Photo by: Duane Daws
RUSTENBURG (miningweekly.com) – Platinum producer Anglo American Platinum (Amplats) on Monday unveiled a new R150-million “revolutionary” 5 MW cogeneration plant at its Waterval Smelting Complex, in Rustenburg.
The Eternity Power Thermal Harvesting plant, which had a nominal 4.3 MW of generation capacity, was expected to revolutionise the metallurgical sector as its economical use of the waste heat of metallurgical and chemical processes could be replicated across other large industrial complexes emitting large amounts of waste thermal energy.
Hot commissioned in June by project developer Vuselela Energy and equity provider H1 Holdings, the cogeneration power plant, capturing waste heat from Amplats’ conversion plant convertor, was already performing above expectations, with consistent power generation of around 3.2 MW.
“This innovation . . . provides a solution to the energy challenges that an energy-intensive operation like smelting faces. We now have clean, sustainable and reliable energy and are proud to open Eternity Power as South Africa’s first thermal harvesting power plant in our operations,” Amplats executive head of process July Ndlovu said at the launch.
The project was described by its developers as a world-first, with the power plant’s connection to a convertor at a metallurgical smelter representing an innovation in the field of energy efficiency, the company explained.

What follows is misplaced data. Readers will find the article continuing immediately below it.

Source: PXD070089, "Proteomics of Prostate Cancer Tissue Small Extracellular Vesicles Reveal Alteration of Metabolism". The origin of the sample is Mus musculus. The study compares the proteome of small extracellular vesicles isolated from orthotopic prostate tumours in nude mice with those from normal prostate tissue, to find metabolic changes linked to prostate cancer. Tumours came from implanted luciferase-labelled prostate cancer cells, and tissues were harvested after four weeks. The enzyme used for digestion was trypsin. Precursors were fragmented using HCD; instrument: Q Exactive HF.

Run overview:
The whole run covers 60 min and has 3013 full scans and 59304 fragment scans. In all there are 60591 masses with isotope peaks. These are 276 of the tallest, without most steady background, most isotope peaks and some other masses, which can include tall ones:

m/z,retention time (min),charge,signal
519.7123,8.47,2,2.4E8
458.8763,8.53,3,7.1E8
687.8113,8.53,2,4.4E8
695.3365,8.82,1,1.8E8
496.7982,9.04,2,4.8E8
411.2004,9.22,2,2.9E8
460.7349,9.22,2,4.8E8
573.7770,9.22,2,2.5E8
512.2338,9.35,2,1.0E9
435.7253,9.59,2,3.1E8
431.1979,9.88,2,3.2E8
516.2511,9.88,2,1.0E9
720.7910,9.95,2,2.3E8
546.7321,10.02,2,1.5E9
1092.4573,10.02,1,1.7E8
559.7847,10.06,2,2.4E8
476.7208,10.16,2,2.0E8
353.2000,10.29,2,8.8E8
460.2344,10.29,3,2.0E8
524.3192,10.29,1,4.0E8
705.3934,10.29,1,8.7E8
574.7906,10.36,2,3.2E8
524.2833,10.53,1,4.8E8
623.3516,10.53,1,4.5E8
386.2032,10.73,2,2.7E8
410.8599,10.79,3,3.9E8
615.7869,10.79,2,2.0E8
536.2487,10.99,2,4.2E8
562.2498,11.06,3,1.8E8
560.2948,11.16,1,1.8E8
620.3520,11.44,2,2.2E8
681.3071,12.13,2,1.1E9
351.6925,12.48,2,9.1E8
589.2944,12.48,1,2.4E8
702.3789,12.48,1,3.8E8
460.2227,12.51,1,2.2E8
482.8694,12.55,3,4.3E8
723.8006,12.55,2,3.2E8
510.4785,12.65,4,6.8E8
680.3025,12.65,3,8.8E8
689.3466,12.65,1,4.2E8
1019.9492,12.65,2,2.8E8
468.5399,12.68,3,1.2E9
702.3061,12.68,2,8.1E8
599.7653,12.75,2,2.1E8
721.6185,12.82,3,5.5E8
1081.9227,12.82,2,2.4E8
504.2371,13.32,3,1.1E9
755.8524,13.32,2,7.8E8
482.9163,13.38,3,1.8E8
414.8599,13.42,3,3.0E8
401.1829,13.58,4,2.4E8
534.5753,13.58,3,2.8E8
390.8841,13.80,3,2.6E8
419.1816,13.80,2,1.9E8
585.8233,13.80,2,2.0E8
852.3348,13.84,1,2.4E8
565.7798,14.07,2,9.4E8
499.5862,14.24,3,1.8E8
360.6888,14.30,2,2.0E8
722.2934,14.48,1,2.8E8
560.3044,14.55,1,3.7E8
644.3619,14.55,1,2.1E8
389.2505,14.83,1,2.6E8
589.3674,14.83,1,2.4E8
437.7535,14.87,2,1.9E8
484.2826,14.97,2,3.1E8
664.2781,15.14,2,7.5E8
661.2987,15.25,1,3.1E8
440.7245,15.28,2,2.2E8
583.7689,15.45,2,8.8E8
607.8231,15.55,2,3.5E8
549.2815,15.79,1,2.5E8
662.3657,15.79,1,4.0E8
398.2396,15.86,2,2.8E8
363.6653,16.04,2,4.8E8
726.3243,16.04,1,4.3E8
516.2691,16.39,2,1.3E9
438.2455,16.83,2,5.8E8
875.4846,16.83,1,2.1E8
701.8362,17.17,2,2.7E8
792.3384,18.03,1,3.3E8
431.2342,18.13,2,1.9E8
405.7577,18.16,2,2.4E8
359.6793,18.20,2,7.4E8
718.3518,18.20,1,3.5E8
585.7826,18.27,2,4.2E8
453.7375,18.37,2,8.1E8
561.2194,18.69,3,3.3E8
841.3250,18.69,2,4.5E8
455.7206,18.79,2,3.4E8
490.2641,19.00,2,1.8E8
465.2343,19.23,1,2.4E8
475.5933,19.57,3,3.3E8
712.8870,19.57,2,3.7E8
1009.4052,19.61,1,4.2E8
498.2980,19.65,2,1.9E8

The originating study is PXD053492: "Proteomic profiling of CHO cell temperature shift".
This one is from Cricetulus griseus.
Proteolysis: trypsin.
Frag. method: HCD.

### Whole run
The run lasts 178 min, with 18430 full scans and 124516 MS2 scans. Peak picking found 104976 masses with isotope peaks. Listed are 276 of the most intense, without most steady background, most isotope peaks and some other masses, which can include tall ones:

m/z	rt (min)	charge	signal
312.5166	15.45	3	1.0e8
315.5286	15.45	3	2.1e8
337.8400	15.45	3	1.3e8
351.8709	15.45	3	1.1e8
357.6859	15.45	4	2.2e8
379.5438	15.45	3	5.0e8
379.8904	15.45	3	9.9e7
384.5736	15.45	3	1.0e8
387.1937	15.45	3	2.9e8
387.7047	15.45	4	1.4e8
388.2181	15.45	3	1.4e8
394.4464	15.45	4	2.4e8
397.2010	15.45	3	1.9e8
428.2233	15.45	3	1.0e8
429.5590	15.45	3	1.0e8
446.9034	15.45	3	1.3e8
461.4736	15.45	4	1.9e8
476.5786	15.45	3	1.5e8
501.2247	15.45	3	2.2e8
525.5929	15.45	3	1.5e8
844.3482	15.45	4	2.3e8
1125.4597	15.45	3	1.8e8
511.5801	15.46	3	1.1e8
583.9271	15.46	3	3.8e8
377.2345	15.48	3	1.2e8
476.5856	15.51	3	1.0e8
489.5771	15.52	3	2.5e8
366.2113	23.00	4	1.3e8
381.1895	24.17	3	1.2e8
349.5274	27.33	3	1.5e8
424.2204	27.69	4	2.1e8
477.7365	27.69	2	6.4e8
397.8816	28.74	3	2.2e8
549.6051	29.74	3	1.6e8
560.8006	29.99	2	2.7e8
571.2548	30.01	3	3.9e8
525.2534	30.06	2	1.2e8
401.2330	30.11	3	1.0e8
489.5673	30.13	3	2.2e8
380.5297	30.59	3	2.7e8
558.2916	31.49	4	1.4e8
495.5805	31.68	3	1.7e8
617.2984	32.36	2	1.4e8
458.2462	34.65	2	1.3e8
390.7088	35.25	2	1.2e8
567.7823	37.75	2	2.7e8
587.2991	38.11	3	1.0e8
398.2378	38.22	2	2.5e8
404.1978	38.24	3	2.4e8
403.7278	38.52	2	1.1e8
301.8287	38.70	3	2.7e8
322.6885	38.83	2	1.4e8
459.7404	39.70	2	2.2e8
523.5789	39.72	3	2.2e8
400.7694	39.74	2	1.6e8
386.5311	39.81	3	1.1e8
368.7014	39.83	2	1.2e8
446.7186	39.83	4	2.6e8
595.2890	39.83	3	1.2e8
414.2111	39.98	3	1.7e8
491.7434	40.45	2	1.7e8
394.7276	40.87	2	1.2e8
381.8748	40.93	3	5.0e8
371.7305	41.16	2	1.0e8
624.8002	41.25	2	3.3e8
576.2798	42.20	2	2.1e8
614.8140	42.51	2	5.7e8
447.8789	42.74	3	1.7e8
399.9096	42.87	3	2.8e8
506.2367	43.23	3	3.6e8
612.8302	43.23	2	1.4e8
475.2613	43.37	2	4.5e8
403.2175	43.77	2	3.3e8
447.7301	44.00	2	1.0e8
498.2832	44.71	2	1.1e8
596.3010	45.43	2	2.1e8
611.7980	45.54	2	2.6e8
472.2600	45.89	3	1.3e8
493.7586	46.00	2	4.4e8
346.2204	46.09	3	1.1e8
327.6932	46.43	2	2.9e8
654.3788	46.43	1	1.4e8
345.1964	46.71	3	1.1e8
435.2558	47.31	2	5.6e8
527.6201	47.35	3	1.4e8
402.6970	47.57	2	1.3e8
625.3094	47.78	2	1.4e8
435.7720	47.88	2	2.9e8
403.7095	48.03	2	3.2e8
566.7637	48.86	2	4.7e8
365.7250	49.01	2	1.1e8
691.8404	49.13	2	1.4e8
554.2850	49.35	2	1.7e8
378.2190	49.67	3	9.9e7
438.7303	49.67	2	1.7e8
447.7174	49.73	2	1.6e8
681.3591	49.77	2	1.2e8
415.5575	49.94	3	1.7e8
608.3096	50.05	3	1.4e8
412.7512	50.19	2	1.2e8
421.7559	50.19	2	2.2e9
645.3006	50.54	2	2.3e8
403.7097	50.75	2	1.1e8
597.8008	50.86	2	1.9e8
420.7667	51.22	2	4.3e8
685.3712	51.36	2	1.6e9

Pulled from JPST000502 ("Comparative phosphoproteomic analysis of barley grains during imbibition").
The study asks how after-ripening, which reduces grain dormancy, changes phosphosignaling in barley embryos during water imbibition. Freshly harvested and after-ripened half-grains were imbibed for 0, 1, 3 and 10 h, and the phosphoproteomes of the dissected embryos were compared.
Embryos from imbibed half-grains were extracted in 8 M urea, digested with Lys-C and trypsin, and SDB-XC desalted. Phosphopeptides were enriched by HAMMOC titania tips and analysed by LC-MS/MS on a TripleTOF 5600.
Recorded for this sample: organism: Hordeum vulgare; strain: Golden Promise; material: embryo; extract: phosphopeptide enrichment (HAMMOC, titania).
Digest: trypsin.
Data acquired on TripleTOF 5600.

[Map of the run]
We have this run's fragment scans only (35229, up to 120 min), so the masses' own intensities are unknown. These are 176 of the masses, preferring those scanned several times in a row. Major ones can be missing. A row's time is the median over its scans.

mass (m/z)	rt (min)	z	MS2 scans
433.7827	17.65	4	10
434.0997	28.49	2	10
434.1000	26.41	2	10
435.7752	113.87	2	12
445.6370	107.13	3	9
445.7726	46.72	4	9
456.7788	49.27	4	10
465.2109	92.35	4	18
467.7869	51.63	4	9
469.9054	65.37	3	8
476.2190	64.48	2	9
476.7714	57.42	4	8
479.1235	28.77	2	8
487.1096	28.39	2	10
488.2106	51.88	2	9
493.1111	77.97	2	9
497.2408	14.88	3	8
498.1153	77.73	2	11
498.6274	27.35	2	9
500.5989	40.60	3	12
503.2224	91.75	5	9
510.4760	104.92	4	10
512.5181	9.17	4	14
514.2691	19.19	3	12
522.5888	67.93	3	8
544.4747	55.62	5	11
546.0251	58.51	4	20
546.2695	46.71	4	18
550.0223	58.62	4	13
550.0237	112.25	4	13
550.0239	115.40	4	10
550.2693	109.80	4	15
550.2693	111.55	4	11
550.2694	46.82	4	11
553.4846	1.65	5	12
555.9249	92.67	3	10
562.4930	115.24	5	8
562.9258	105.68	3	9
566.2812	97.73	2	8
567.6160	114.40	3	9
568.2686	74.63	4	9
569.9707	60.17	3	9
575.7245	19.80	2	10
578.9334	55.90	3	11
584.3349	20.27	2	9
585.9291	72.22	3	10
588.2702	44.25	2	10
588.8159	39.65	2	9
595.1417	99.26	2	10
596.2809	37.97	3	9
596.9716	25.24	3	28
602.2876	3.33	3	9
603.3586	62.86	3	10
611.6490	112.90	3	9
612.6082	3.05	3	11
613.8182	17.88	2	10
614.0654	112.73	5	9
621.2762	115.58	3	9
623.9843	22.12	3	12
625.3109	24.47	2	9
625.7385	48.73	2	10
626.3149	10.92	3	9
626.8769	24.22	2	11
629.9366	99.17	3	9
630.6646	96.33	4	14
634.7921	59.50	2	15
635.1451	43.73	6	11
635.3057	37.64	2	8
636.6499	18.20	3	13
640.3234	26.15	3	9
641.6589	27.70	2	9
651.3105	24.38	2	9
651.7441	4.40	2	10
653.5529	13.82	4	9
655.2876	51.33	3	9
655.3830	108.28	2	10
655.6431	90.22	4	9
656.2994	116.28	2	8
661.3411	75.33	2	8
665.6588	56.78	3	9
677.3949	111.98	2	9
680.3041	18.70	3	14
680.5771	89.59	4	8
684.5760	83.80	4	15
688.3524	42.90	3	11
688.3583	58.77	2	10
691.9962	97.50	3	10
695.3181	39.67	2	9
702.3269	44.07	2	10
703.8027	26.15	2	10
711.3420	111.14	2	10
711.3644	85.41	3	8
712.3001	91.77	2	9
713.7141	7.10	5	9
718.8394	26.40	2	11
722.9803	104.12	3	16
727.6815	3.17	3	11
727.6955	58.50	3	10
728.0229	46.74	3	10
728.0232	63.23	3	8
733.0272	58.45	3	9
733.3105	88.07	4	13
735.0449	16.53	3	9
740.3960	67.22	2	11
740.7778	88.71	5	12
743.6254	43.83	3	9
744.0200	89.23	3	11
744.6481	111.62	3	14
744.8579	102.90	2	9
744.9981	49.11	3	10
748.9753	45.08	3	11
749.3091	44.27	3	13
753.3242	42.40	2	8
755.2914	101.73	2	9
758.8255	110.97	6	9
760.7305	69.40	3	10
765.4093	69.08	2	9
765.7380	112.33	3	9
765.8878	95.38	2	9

All of the patents for the suite of technologies developed by Vuselela Energy, in conjunction with Environmental Process Solutions (EPS), had been awarded and registered in South Africa and were likely patentable worldwide, said Eternity Power Thermal Harvesting director Jacques Malan.
EPS designed, engineered and managed the project, basing its technology on that of Israeli company Ormat’s Organic Rankine Cycle system, which was used to generate geothermal power from heat sources worldwide.
“The set of technologies used at the Eternity Power clean energy plant had not previously been used in a smelter environment and a significant amount of novel work was done to design the integration of the technology into the smelter complex and to establish the technical feasibility of the process,” he added.
The power plant enabled Amplats to reduce its reliance on the national electricity grid, as well as reduce the smelter’s carbon footprint, while ensuring security of supply in terms of guaranteed output capacity, conversion efficiency and availability.
A competitive effective electricity price relative to that offered by State-owned power utility Eskom was also ensured, along with fixed price increases over the next 15 years, while no additional capital expenditure or maintenance expenditure would be required from the smelter.
The project formed part of government's critical infrastructure programme (CIP), with a R30-million grant from the Department of Trade and Industry (DTI) a key enabler in the decision to move forward with the construction of the power plant, Trade and Industry Minister Dr Rob Davies told Mining Weekly Online.
The CIP aimed to stimulate investment in South Africa, increase exports of value-added commodities and create employment opportunities by providing infrastructure critical to industrial development.
The DTI’s grant was also in line with the country’s ambitions of promoting beneficiation, for which the energy-intensive smelters were critical, he said.
“Energy efficiency is now the name of the game,” Davies added, stating that the DTI did not intend injecting large amounts of funds into a project but rather to provide enough to plant a “seed” as a catalyst to encouraging more energy-efficiency project investments.